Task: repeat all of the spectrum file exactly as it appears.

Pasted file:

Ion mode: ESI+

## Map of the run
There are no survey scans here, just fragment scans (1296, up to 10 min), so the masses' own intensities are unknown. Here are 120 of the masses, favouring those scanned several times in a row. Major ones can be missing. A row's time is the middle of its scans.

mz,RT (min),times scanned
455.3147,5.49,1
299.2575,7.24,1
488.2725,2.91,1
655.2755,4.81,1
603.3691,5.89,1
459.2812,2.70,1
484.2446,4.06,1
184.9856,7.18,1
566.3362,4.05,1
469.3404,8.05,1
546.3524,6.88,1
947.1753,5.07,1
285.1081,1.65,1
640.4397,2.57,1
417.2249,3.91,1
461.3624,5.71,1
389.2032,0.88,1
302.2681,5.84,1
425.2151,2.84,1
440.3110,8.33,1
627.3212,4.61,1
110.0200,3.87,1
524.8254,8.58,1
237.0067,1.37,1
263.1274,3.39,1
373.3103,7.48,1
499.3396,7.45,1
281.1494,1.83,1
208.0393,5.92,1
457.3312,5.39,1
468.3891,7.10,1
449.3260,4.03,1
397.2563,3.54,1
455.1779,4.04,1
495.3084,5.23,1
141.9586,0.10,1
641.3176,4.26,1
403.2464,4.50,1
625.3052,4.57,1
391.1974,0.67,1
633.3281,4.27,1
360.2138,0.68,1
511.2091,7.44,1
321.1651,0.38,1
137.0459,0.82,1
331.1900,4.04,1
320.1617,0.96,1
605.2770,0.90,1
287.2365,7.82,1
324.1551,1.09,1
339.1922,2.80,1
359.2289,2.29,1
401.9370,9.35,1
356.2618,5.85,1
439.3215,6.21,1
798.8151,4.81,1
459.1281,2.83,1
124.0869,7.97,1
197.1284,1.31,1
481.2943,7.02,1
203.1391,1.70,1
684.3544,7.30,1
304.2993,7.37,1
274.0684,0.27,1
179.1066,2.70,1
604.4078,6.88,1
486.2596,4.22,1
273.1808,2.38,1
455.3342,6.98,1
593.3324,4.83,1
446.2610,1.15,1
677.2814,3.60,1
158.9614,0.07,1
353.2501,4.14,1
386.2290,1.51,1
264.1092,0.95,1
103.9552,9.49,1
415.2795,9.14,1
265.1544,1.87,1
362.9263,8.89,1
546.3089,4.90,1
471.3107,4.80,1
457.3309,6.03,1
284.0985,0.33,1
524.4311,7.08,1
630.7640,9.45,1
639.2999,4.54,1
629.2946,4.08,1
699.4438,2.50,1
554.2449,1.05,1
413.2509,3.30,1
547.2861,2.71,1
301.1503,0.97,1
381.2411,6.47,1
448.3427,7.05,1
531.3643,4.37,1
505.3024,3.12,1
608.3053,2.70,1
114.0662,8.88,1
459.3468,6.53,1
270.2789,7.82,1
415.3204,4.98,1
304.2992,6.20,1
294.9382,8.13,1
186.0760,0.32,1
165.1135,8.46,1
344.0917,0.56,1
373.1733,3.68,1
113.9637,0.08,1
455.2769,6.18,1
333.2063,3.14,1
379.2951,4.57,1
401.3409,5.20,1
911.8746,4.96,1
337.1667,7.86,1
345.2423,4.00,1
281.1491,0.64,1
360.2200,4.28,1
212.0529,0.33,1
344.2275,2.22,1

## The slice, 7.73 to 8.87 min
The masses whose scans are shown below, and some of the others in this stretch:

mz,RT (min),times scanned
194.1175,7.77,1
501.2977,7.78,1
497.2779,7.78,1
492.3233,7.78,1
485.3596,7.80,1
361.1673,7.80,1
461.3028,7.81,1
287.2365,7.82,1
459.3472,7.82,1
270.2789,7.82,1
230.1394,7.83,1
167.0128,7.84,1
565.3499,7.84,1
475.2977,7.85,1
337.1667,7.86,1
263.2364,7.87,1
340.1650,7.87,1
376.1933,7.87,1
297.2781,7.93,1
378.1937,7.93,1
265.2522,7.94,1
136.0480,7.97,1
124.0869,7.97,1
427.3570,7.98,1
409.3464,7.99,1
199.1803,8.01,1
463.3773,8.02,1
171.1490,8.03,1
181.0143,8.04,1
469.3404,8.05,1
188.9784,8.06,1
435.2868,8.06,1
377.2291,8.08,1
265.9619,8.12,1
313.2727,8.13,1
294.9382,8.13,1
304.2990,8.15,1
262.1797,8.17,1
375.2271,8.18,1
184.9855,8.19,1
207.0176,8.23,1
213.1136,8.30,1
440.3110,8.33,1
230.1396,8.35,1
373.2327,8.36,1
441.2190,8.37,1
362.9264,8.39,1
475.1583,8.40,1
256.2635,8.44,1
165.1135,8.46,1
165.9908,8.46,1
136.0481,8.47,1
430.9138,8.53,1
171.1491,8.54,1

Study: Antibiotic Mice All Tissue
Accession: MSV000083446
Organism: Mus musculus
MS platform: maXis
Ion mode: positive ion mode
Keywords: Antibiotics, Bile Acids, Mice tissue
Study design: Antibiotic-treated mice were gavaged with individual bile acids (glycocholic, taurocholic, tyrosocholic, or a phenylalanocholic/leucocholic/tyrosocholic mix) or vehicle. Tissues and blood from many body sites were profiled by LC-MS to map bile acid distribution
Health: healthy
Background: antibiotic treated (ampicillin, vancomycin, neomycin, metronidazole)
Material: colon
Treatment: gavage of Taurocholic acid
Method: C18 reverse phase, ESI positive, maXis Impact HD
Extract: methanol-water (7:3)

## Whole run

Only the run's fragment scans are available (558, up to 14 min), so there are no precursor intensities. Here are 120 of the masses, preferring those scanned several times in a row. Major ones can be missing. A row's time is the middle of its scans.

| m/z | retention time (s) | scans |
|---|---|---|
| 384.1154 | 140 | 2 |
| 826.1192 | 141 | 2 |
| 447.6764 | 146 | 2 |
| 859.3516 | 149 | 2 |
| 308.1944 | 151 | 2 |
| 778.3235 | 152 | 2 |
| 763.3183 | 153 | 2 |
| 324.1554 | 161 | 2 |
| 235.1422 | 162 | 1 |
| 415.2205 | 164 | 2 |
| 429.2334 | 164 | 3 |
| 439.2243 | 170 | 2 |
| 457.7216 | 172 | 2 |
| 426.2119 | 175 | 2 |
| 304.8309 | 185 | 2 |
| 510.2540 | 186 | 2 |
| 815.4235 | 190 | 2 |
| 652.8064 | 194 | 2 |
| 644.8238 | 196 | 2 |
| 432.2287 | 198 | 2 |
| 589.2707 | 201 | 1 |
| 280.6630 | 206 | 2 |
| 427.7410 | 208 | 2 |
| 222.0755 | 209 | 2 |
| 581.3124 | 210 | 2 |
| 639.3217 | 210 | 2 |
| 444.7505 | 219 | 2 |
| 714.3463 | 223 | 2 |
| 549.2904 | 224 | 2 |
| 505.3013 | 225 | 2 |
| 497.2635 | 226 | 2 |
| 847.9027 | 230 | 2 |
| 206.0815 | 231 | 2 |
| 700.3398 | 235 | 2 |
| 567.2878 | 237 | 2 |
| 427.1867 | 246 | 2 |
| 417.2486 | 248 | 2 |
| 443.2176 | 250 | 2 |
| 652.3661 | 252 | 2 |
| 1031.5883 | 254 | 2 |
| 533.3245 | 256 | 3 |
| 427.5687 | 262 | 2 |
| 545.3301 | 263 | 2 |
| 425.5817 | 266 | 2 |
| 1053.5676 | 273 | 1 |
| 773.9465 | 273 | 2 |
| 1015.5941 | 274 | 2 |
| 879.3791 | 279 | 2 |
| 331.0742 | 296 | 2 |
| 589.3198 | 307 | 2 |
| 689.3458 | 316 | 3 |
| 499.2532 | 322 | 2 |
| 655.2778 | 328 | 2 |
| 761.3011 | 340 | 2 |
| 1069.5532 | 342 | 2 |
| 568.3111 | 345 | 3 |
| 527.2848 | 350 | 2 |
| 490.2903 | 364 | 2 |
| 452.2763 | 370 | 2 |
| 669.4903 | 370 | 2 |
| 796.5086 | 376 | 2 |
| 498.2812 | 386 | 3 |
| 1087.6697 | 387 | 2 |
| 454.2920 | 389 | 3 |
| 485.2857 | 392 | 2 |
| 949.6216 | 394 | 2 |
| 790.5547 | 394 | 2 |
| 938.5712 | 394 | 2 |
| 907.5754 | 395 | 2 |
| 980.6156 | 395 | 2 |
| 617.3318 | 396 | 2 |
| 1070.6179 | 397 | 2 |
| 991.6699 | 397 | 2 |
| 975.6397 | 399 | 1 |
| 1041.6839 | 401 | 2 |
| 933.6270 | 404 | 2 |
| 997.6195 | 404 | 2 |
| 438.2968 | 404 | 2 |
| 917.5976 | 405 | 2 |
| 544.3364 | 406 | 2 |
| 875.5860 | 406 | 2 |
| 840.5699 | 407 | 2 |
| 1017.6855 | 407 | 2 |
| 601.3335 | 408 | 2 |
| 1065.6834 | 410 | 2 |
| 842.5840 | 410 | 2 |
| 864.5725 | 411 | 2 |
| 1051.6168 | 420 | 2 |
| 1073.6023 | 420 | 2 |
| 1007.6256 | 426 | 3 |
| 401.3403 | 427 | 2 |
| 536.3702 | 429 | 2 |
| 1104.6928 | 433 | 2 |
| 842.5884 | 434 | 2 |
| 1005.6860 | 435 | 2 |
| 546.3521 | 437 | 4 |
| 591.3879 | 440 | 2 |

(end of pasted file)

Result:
Ion mode: ESI+

## Map of the run
There are no survey scans here, just fragment scans (1296, up to 10 min), so the masses' own intensities are unknown. Here are 120 of the masses, favouring those scanned several times in a row. Major ones can be missing. A row's time is the middle of its scans.

mz,RT (min),times scanned
455.3147,5.49,1
299.2575,7.24,1
488.2725,2.91,1
655.2755,4.81,1
603.3691,5.89,1
459.2812,2.70,1
484.2446,4.06,1
184.9856,7.18,1
566.3362,4.05,1
469.3404,8.05,1
546.3524,6.88,1
947.1753,5.07,1
285.1081,1.65,1
640.4397,2.57,1
417.2249,3.91,1
461.3624,5.71,1
389.2032,0.88,1
302.2681,5.84,1
425.2151,2.84,1
440.3110,8.33,1
627.3212,4.61,1
110.0200,3.87,1
524.8254,8.58,1
237.0067,1.37,1
263.1274,3.39,1
373.3103,7.48,1
499.3396,7.45,1
281.1494,1.83,1
208.0393,5.92,1
457.3312,5.39,1
468.3891,7.10,1
449.3260,4.03,1
397.2563,3.54,1
455.1779,4.04,1
495.3084,5.23,1
141.9586,0.10,1
641.3176,4.26,1
403.2464,4.50,1
625.3052,4.57,1
391.1974,0.67,1
633.3281,4.27,1
360.2138,0.68,1
511.2091,7.44,1
321.1651,0.38,1
137.0459,0.82,1
331.1900,4.04,1
320.1617,0.96,1
605.2770,0.90,1
287.2365,7.82,1
324.1551,1.09,1
339.1922,2.80,1
359.2289,2.29,1
401.9370,9.35,1
356.2618,5.85,1
439.3215,6.21,1
798.8151,4.81,1
459.1281,2.83,1
124.0869,7.97,1
197.1284,1.31,1
481.2943,7.02,1
203.1391,1.70,1
684.3544,7.30,1
304.2993,7.37,1
274.0684,0.27,1
179.1066,2.70,1
604.4078,6.88,1
486.2596,4.22,1
273.1808,2.38,1
455.3342,6.98,1
593.3324,4.83,1
446.2610,1.15,1
677.2814,3.60,1
158.9614,0.07,1
353.2501,4.14,1
386.2290,1.51,1
264.1092,0.95,1
103.9552,9.49,1
415.2795,9.14,1
265.1544,1.87,1
362.9263,8.89,1
546.3089,4.90,1
471.3107,4.80,1
457.3309,6.03,1
284.0985,0.33,1
524.4311,7.08,1
630.7640,9.45,1
639.2999,4.54,1
629.2946,4.08,1
699.4438,2.50,1
554.2449,1.05,1
413.2509,3.30,1
547.2861,2.71,1
301.1503,0.97,1
381.2411,6.47,1
448.3427,7.05,1
531.3643,4.37,1
505.3024,3.12,1
608.3053,2.70,1
114.0662,8.88,1
459.3468,6.53,1
270.2789,7.82,1
415.3204,4.98,1
304.2992,6.20,1
294.9382,8.13,1
186.0760,0.32,1
165.1135,8.46,1
344.0917,0.56,1
373.1733,3.68,1
113.9637,0.08,1
455.2769,6.18,1
333.2063,3.14,1
379.2951,4.57,1
401.3409,5.20,1
911.8746,4.96,1
337.1667,7.86,1
345.2423,4.00,1
281.1491,0.64,1
360.2200,4.28,1
212.0529,0.33,1
344.2275,2.22,1

## The slice, 7.73 to 8.87 min
The masses whose scans are shown below, and some of the others in this stretch:

mz,RT (min),times scanned
194.1175,7.77,1
501.2977,7.78,1
497.2779,7.78,1
492.3233,7.78,1
485.3596,7.80,1
361.1673,7.80,1
461.3028,7.81,1
287.2365,7.82,1
459.3472,7.82,1
270.2789,7.82,1
230.1394,7.83,1
167.0128,7.84,1
565.3499,7.84,1
475.2977,7.85,1
337.1667,7.86,1
263.2364,7.87,1
340.1650,7.87,1
376.1933,7.87,1
297.2781,7.93,1
378.1937,7.93,1
265.2522,7.94,1
136.0480,7.97,1
124.0869,7.97,1
427.3570,7.98,1
409.3464,7.99,1
199.1803,8.01,1
463.3773,8.02,1
171.1490,8.03,1
181.0143,8.04,1
469.3404,8.05,1
188.9784,8.06,1
435.2868,8.06,1
377.2291,8.08,1
265.9619,8.12,1
313.2727,8.13,1
294.9382,8.13,1
304.2990,8.15,1
262.1797,8.17,1
375.2271,8.18,1
184.9855,8.19,1
207.0176,8.23,1
213.1136,8.30,1
440.3110,8.33,1
230.1396,8.35,1
373.2327,8.36,1
441.2190,8.37,1
362.9264,8.39,1
475.1583,8.40,1
256.2635,8.44,1
165.1135,8.46,1
165.9908,8.46,1
136.0481,8.47,1
430.9138,8.53,1
171.1491,8.54,1

Study: Antibiotic Mice All Tissue
Accession: MSV000083446
Organism: Mus musculus
MS platform: maXis
Ion mode: positive ion mode
Keywords: Antibiotics, Bile Acids, Mice tissue
Study design: Antibiotic-treated mice were gavaged with individual bile acids (glycocholic, taurocholic, tyrosocholic, or a phenylalanocholic/leucocholic/tyrosocholic mix) or vehicle. Tissues and blood from many body sites were profiled by LC-MS to map bile acid distribution
Health: healthy
Background: antibiotic treated (ampicillin, vancomycin, neomycin, metronidazole)
Material: colon
Treatment: gavage of Taurocholic acid
Method: C18 reverse phase, ESI positive, maXis Impact HD
Extract: methanol-water (7:3)

## Whole run

Only the run's fragment scans are available (558, up to 14 min), so there are no precursor intensities. Here are 120 of the masses, preferring those scanned several times in a row. Major ones can be missing. A row's time is the middle of its scans.

| m/z | retention time (s) | scans |
|---|---|---|
| 384.1154 | 140 | 2 |
| 826.1192 | 141 | 2 |
| 447.6764 | 146 | 2 |
| 859.3516 | 149 | 2 |
| 308.1944 | 151 | 2 |
| 778.3235 | 152 | 2 |
| 763.3183 | 153 | 2 |
| 324.1554 | 161 | 2 |
| 235.1422 | 162 | 1 |
| 415.2205 | 164 | 2 |
| 429.2334 | 164 | 3 |
| 439.2243 | 170 | 2 |
| 457.7216 | 172 | 2 |
| 426.2119 | 175 | 2 |
| 304.8309 | 185 | 2 |
| 510.2540 | 186 | 2 |
| 815.4235 | 190 | 2 |
| 652.8064 | 194 | 2 |
| 644.8238 | 196 | 2 |
| 432.2287 | 198 | 2 |
| 589.2707 | 201 | 1 |
| 280.6630 | 206 | 2 |
| 427.7410 | 208 | 2 |
| 222.0755 | 209 | 2 |
| 581.3124 | 210 | 2 |
| 639.3217 | 210 | 2 |
| 444.7505 | 219 | 2 |
| 714.3463 | 223 | 2 |
| 549.2904 | 224 | 2 |
| 505.3013 | 225 | 2 |
| 497.2635 | 226 | 2 |
| 847.9027 | 230 | 2 |
| 206.0815 | 231 | 2 |
| 700.3398 | 235 | 2 |
| 567.2878 | 237 | 2 |
| 427.1867 | 246 | 2 |
| 417.2486 | 248 | 2 |
| 443.2176 | 250 | 2 |
| 652.3661 | 252 | 2 |
| 1031.5883 | 254 | 2 |
| 533.3245 | 256 | 3 |
| 427.5687 | 262 | 2 |
| 545.3301 | 263 | 2 |
| 425.5817 | 266 | 2 |
| 1053.5676 | 273 | 1 |
| 773.9465 | 273 | 2 |
| 1015.5941 | 274 | 2 |
| 879.3791 | 279 | 2 |
| 331.0742 | 296 | 2 |
| 589.3198 | 307 | 2 |
| 689.3458 | 316 | 3 |
| 499.2532 | 322 | 2 |
| 655.2778 | 328 | 2 |
| 761.3011 | 340 | 2 |
| 1069.5532 | 342 | 2 |
| 568.3111 | 345 | 3 |
| 527.2848 | 350 | 2 |
| 490.2903 | 364 | 2 |
| 452.2763 | 370 | 2 |
| 669.4903 | 370 | 2 |
| 796.5086 | 376 | 2 |
| 498.2812 | 386 | 3 |
| 1087.6697 | 387 | 2 |
| 454.2920 | 389 | 3 |
| 485.2857 | 392 | 2 |
| 949.6216 | 394 | 2 |
| 790.5547 | 394 | 2 |
| 938.5712 | 394 | 2 |
| 907.5754 | 395 | 2 |
| 980.6156 | 395 | 2 |
| 617.3318 | 396 | 2 |
| 1070.6179 | 397 | 2 |
| 991.6699 | 397 | 2 |
| 975.6397 | 399 | 1 |
| 1041.6839 | 401 | 2 |
| 933.6270 | 404 | 2 |
| 997.6195 | 404 | 2 |
| 438.2968 | 404 | 2 |
| 917.5976 | 405 | 2 |
| 544.3364 | 406 | 2 |
| 875.5860 | 406 | 2 |
| 840.5699 | 407 | 2 |
| 1017.6855 | 407 | 2 |
| 601.3335 | 408 | 2 |
| 1065.6834 | 410 | 2 |
| 842.5840 | 410 | 2 |
| 864.5725 | 411 | 2 |
| 1051.6168 | 420 | 2 |
| 1073.6023 | 420 | 2 |
| 1007.6256 | 426 | 3 |
| 401.3403 | 427 | 2 |
| 536.3702 | 429 | 2 |
| 1104.6928 | 433 | 2 |
| 842.5884 | 434 | 2 |
| 1005.6860 | 435 | 2 |
| 546.3521 | 437 | 4 |
| 591.3879 | 440 | 2 |